What is eLORA in radiology?

eLORA stands for e-licensing of Radiation Applications. As per the statutory requirement given by AERB, all medical radiation facilities in India (nuclear medicine/radiotherapy/diagnostic radiology) have to mandatorily obtain a license from the eLORA platform, which is a web-based application on the AERB website.

AERB:- Download PDF Here

What is the AERB registration?

All institutes in possession of medical diagnostic x-ray equipment must mandatorily obtain a license for operation from AERB. This can be done by registering at the e-governance platform eLORA (e-licensing of Radiation Applications).

Frequently Asked Questions on Atomic Energy Regulatory Board

Q 1. What is the full form of AERB?

Ans. AERB stands for Atomic Energy Regulatory Board. Its mission is to ensure that the use of ionizing radiation and nuclear energy in India does not cause undue risk to the health of people and the environment.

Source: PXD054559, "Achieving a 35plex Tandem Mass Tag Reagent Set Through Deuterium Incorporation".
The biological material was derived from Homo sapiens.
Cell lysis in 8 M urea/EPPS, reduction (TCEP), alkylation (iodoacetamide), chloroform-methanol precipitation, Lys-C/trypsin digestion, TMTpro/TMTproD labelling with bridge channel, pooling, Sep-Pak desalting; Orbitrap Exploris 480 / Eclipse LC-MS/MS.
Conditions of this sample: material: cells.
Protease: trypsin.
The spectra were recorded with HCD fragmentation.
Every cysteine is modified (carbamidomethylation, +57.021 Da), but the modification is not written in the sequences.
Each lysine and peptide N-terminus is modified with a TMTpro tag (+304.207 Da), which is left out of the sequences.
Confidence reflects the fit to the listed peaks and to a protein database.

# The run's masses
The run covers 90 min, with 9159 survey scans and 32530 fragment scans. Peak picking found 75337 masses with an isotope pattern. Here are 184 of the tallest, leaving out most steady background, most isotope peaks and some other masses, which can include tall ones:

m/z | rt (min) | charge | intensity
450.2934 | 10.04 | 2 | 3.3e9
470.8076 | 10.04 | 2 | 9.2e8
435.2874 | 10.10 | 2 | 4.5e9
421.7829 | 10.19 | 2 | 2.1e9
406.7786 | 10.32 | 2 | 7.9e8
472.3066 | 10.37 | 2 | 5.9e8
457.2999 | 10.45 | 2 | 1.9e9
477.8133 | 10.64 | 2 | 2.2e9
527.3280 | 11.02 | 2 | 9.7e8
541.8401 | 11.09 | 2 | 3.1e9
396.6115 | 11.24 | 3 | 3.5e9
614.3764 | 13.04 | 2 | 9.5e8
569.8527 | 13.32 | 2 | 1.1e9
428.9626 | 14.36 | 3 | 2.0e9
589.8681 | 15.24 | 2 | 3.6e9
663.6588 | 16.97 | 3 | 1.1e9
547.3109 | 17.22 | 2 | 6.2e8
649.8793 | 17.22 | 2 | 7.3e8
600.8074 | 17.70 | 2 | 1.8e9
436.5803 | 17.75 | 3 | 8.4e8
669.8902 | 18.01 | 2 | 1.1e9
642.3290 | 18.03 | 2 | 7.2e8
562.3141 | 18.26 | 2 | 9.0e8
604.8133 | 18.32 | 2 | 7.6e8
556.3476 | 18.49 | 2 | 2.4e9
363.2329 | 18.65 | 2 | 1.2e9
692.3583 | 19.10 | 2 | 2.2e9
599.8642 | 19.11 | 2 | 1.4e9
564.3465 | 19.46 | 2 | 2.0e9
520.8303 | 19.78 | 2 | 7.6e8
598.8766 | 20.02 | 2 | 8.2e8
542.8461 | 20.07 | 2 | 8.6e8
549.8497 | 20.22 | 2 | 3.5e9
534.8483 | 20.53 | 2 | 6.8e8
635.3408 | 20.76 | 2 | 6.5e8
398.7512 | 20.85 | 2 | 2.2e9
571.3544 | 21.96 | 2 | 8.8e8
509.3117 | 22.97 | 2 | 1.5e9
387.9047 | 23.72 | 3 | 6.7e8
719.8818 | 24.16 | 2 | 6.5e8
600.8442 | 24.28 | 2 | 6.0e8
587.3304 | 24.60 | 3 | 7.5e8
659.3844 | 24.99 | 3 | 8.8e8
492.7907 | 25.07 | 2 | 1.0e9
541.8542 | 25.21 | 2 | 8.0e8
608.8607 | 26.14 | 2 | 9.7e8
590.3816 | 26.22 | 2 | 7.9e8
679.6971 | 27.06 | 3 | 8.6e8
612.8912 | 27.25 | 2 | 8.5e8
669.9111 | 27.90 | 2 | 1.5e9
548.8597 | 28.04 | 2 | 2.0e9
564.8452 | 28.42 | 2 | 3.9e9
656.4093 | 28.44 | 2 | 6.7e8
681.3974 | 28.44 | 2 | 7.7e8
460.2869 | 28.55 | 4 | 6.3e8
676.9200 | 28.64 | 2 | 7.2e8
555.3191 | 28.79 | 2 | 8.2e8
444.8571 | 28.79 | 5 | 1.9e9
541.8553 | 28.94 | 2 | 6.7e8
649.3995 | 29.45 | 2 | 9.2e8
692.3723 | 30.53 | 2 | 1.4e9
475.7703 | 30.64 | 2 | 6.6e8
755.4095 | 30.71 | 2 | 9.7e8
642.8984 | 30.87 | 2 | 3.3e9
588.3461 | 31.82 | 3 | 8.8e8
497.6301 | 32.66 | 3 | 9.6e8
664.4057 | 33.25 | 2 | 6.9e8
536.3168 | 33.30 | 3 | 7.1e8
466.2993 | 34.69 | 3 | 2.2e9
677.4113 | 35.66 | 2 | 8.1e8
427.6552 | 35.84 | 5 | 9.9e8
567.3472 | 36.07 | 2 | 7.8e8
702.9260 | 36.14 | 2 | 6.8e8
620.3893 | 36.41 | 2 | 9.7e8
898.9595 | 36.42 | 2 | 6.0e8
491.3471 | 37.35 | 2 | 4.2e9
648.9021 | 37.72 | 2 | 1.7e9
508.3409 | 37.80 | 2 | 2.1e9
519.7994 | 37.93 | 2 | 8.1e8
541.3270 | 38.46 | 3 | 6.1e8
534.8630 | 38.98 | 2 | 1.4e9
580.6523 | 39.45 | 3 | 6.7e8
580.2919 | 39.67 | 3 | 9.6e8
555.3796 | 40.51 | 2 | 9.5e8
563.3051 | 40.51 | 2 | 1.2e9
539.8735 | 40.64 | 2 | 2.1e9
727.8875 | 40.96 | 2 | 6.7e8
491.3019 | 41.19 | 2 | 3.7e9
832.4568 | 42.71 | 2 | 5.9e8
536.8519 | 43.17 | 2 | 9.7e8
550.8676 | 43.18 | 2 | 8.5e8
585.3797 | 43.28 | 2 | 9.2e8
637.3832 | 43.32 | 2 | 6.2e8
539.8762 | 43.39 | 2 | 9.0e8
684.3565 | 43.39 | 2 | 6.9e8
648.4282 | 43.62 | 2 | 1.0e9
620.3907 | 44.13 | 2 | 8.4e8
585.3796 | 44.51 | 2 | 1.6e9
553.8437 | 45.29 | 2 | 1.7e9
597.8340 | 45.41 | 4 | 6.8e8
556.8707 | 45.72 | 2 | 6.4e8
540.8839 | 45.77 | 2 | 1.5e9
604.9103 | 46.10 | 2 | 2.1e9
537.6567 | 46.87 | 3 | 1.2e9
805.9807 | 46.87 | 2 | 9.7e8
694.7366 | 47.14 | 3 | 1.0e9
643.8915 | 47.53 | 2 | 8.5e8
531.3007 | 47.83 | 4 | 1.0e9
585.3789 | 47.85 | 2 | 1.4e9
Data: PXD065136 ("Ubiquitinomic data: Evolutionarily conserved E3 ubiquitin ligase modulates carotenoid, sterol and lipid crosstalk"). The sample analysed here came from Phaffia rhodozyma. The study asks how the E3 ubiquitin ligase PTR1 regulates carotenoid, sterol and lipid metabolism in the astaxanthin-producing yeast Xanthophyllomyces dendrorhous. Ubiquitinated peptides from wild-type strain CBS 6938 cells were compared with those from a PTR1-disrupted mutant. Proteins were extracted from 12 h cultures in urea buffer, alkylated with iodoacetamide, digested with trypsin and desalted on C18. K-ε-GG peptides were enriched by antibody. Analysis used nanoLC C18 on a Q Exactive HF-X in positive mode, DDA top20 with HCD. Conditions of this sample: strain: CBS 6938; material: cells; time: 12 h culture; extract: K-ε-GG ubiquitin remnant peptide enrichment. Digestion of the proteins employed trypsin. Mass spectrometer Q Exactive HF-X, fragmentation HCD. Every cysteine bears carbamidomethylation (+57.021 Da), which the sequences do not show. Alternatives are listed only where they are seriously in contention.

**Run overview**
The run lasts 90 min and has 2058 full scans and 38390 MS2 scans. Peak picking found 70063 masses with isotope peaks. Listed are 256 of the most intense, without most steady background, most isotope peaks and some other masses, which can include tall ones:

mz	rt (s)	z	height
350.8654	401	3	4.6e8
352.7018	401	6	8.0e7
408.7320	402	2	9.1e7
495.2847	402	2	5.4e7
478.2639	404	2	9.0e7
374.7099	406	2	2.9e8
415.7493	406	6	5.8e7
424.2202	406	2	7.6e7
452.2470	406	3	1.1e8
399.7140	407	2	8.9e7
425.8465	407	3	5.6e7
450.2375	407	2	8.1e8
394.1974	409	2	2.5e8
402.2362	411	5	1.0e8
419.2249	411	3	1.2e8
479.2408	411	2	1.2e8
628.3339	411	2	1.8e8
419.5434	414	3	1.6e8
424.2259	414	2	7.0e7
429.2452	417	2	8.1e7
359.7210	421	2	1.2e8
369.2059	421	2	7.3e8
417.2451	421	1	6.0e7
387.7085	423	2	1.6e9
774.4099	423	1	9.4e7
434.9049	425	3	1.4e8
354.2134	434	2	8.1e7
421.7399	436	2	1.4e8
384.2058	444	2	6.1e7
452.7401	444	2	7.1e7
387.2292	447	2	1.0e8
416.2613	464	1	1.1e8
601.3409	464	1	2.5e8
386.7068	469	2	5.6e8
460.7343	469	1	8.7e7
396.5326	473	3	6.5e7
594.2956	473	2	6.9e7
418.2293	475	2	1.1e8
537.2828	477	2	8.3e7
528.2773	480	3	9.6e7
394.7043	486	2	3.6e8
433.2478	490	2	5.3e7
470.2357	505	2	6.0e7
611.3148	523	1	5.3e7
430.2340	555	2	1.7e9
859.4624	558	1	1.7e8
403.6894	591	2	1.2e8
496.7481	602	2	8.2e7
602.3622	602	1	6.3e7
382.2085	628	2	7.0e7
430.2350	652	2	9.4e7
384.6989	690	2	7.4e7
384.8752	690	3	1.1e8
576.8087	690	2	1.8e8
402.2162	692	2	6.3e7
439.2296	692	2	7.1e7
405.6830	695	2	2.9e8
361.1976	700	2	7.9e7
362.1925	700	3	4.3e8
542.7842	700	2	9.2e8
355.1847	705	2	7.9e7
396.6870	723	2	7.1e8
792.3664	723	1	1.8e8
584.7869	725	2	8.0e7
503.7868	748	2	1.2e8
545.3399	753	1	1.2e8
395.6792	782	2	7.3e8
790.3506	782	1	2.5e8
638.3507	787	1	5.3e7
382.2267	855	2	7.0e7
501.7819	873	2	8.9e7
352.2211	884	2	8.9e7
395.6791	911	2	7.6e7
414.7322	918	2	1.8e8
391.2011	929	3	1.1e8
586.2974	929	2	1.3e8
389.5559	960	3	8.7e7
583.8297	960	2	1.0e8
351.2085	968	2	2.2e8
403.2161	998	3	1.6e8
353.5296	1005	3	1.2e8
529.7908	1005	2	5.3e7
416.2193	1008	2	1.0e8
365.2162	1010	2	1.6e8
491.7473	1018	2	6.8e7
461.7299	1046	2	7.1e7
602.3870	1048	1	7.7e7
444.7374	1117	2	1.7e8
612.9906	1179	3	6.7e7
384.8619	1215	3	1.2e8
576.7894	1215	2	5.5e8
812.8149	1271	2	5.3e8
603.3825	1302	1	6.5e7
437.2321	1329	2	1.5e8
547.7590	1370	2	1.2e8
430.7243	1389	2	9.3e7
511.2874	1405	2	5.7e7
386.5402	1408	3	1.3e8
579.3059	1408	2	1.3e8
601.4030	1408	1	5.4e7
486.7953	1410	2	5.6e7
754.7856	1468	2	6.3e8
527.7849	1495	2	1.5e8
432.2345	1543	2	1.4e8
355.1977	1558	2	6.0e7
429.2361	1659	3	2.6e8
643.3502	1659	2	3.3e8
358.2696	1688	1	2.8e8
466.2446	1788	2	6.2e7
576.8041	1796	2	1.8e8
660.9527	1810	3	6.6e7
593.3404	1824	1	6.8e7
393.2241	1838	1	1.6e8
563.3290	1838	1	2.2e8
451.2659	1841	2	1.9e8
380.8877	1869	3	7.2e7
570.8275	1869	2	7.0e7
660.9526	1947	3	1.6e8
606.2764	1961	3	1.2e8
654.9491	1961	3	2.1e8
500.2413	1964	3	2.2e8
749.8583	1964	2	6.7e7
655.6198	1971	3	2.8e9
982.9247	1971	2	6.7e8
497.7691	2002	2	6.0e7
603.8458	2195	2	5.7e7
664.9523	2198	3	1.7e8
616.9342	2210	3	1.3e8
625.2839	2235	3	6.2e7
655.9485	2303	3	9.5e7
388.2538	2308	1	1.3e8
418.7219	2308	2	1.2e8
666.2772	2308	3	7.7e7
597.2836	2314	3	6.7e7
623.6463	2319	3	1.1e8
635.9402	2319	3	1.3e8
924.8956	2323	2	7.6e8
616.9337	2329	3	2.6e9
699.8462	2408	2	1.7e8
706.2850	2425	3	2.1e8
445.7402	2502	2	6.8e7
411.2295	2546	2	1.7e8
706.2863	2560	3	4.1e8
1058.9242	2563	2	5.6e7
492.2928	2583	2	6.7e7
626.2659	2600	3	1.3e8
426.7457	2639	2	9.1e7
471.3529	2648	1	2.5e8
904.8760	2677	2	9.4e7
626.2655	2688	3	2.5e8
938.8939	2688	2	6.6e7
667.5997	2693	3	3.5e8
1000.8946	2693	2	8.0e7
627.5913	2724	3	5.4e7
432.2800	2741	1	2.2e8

Q 2. Who is the chairman of the Atomic Energy Regulatory Board?

Ans. Shri G. Nageswara Rao is the Chairman of the Atomic Energy Regulatory Board.

The UPSC Syllabus page is the best source of information about the general pattern of the exam. For more UPSC related preparation materials and articles, visit the links given in the table below:

The above details would help candidates preparing for UPSC 2021.